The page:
Siemens awarded contract to supply 15 gas turbines for Taiwan Power Co.
Siemens Power Corp. is working to fill a new contract for 15 gas turbines and other power generation equipment for what will become Taiwan`s largest combined-cycle power plant. The Taiwan Power Co. facility will be capable of producing 2,364 MW of electricity. Siemens values its contract at more than (US)$500 million. At least eight of the 15 gas turbines will be manufactured, assembled and shipped to Taiwan from Siemens worldwide manufacturing headquarters for 60-Hz cycle power generation equipment in Milwaukee, Wis., USA.
When Taiwan Power`s new plant begins full combined-cycle operation in 1998, it will become the world`s largest combined-cycle power plant for 60-Hz cycle generation, exceeding by nearly 1,000 MW the Midland combined-cycle plant in Jackson, Mich., USA, which will fall into second place. The power plant will be built at Hsinta, on the island`s southwest coast.
This is the second contract Siemens has received from Taiwan Power. The first was for four V84.2 gas turbines, which were exported to Taiwan Power`s Nanpu combined-cycle power plant in 1992. The first four gas turbines, totalling 100 MW, went on line in June 1993 and have more than 7,000 hours in service already. When completed in 1996, the plant will have a 920-MW capacity. Steam turbine systems are being erected and will later be coupled with the gas turbines. The gas turbines will initially be fired with distillate fuel until natural gas becomes available.
The first of the Hsinta combined-cycle plant gas turbines is scheduled to begin commercial, simple-cycle operation by mid-1995, with the last unit in place by July of 1996. Siemens is also supplying five 173-MW steam turbines, 15 heat recovery steam generators (HRSG), plant instrumentation and controls. Plant construction will be provided by local Taiwan industries. NEM of the Netherlands will build the 15 HRSGs. Auxiliary equipment, amounting to approximately 15 percent of the total contract value of the plant, is being locally subcontracted.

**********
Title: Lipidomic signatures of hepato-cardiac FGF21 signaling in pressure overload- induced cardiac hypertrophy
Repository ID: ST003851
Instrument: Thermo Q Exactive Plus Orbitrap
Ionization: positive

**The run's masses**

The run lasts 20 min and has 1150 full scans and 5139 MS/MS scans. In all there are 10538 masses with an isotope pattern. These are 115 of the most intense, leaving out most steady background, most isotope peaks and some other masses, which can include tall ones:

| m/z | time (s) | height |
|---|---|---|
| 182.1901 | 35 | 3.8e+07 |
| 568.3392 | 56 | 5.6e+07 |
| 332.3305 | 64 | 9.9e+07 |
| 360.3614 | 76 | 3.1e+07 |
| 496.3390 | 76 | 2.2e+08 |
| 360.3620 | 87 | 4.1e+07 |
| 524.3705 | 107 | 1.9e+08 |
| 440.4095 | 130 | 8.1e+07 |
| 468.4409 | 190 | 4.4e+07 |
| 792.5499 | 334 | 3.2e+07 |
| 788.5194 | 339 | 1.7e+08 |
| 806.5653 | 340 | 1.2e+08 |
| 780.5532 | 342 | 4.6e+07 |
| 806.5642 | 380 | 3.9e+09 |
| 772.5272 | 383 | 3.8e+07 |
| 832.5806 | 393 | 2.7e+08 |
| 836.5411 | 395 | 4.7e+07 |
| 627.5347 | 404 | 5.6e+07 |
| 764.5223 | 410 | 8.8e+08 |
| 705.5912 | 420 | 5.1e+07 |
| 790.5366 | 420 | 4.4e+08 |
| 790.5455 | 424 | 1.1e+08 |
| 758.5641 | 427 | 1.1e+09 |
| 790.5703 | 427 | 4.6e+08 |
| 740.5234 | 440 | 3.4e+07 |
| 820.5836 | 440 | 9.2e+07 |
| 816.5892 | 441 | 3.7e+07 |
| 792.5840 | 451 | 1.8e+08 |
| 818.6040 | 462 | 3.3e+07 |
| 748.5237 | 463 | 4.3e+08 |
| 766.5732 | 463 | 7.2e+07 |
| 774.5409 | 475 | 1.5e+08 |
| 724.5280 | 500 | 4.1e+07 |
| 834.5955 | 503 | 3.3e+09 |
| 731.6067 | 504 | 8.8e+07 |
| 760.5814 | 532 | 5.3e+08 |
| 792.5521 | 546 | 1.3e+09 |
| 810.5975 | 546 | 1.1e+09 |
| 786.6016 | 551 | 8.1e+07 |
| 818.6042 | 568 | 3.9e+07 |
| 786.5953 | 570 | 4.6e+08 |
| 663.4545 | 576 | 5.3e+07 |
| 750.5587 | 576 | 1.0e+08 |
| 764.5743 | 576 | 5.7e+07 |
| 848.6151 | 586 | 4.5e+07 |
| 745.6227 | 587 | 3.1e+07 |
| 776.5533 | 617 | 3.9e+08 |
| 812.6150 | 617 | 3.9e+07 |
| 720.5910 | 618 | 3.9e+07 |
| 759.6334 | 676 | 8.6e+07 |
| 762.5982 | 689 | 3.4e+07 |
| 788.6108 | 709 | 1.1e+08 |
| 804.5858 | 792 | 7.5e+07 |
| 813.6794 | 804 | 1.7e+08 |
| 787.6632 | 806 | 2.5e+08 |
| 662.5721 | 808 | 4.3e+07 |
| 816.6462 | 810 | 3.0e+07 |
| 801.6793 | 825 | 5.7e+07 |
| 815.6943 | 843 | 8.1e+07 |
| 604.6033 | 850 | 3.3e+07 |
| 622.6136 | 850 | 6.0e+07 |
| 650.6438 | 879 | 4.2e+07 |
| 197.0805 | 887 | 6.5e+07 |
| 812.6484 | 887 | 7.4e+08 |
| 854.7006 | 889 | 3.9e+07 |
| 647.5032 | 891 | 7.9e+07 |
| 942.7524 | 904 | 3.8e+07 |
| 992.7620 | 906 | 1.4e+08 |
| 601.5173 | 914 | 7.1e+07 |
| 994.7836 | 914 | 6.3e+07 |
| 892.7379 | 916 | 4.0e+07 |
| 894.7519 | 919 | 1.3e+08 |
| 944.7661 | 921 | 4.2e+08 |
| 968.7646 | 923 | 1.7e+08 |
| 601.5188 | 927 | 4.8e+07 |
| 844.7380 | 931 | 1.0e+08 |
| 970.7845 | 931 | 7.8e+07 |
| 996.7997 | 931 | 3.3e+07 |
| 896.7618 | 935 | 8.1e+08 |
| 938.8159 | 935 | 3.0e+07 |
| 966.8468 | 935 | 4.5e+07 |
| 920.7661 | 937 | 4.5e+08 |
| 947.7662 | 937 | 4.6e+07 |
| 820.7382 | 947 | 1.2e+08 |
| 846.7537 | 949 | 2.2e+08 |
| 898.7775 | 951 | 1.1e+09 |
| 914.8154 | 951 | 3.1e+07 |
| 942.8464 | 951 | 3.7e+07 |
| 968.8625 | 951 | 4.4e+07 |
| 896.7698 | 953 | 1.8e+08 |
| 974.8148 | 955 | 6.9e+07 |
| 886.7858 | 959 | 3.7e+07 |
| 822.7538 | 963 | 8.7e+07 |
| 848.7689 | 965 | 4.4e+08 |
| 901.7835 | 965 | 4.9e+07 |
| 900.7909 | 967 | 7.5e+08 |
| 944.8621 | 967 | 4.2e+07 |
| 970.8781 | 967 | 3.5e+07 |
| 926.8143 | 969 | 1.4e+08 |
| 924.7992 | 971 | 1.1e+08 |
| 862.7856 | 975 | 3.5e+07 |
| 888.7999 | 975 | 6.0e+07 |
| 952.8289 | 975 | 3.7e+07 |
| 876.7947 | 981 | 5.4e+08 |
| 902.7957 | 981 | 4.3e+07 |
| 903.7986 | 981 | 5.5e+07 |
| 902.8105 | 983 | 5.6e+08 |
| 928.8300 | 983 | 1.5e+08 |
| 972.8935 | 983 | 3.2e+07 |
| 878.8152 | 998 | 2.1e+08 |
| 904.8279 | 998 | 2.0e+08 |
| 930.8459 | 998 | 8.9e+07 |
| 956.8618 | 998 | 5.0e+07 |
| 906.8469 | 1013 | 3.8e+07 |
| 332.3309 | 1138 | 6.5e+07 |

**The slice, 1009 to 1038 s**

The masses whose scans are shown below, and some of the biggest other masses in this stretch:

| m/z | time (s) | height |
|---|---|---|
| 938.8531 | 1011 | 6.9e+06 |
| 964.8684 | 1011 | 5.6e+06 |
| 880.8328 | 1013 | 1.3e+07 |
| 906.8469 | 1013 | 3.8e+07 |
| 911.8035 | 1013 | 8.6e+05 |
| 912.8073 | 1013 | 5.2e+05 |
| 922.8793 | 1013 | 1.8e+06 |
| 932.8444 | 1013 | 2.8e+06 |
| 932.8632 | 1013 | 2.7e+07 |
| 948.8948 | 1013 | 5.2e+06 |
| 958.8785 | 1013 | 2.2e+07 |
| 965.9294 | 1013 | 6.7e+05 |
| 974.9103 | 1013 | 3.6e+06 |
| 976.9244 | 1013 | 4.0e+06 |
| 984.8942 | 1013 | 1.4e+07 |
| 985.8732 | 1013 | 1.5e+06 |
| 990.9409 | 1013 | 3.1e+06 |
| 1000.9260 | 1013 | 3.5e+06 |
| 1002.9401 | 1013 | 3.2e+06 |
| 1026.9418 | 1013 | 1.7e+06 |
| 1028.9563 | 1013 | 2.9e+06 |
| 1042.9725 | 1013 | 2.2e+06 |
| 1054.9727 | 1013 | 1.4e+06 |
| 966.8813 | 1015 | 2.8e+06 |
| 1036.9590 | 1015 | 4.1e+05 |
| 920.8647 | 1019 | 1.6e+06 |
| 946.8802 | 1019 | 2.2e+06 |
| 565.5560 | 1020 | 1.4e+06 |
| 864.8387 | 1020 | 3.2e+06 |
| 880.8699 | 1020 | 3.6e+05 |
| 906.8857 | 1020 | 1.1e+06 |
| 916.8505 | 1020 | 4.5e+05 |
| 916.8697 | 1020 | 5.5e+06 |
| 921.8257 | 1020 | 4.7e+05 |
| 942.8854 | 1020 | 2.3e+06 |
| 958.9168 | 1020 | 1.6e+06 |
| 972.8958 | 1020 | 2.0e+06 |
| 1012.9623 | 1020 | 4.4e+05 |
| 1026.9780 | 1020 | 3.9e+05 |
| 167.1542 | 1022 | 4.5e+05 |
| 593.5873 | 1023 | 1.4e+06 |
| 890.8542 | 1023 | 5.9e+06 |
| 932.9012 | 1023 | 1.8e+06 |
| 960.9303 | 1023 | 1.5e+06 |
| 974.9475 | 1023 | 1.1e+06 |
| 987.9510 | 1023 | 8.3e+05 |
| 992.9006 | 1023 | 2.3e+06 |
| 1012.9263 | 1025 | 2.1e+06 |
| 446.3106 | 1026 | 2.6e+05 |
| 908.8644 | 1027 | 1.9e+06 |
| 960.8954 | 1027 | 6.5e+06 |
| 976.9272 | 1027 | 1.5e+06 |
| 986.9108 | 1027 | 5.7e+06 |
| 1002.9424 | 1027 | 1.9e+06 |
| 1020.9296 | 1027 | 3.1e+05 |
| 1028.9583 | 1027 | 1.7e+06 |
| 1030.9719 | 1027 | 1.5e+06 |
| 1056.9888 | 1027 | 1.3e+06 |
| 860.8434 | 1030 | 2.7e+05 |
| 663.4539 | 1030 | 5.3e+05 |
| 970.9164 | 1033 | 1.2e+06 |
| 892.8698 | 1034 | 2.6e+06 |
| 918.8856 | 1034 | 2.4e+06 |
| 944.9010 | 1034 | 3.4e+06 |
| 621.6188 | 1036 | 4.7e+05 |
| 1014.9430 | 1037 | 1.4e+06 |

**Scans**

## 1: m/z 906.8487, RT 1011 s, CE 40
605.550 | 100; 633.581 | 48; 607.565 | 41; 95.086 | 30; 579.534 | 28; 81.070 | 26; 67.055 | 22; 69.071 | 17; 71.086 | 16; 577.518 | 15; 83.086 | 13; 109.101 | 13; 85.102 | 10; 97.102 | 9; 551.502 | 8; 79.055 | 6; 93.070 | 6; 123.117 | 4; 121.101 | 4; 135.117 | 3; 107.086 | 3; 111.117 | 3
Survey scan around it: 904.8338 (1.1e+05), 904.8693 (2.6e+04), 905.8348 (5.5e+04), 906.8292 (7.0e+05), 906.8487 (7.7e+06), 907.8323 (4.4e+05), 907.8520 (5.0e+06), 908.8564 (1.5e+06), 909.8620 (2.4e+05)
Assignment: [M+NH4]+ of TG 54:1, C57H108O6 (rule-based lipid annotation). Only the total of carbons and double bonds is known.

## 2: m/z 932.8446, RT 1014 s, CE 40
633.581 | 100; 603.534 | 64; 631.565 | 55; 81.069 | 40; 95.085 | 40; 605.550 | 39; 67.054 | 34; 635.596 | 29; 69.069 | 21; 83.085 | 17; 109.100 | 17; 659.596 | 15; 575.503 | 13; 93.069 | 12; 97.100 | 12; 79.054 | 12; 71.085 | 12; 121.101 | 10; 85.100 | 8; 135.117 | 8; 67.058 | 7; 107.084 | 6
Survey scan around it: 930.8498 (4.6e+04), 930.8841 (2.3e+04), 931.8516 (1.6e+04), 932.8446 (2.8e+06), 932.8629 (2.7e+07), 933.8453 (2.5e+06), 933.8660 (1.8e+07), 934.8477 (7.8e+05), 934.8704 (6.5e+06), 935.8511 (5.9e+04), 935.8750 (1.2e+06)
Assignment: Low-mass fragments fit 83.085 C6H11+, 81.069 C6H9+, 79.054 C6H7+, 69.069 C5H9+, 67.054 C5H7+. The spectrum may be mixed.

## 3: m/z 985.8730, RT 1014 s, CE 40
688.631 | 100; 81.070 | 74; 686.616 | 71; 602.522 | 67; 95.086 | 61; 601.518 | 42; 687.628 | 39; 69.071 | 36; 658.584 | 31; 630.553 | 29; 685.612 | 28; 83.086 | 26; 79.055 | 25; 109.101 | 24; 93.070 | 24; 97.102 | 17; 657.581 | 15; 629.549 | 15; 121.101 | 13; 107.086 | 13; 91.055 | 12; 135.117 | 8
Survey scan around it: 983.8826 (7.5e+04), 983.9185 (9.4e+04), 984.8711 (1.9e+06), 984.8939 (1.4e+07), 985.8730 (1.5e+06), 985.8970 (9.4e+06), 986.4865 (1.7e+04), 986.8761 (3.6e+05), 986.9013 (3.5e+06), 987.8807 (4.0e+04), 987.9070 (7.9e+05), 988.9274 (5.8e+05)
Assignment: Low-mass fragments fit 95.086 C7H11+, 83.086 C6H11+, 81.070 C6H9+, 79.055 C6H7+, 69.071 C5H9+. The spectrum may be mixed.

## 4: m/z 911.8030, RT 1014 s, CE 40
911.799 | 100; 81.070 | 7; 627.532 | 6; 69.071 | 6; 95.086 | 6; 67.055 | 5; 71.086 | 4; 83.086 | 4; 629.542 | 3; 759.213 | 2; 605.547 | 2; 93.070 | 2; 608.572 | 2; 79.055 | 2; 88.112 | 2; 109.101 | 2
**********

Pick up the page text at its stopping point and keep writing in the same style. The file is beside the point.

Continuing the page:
Both power plants are part of Taiwan Power`s long range development program, working toward its goal of extending generating capacity to 34,000 MW by the year 2000. Installed capacity in 1993 was 19,355 MW.
Taiwan Power is installing combined-cycle plants in an attempt to stay ahead of the steady increase in electricity demand. Approximately 60 percent of the total capacity of a combined-cycle block can be made available in a little more than one year, using simple-cycle operation of the gas turbosets. The HRSGs and steam turboset can then be added to allow all the gas turbines of a block to be converted to combined-cycle operation, bringing the block to 100 percent output. Taiwan Power said combined-cycle plants were chosen for their fast start-up and rapid load pick-up capability.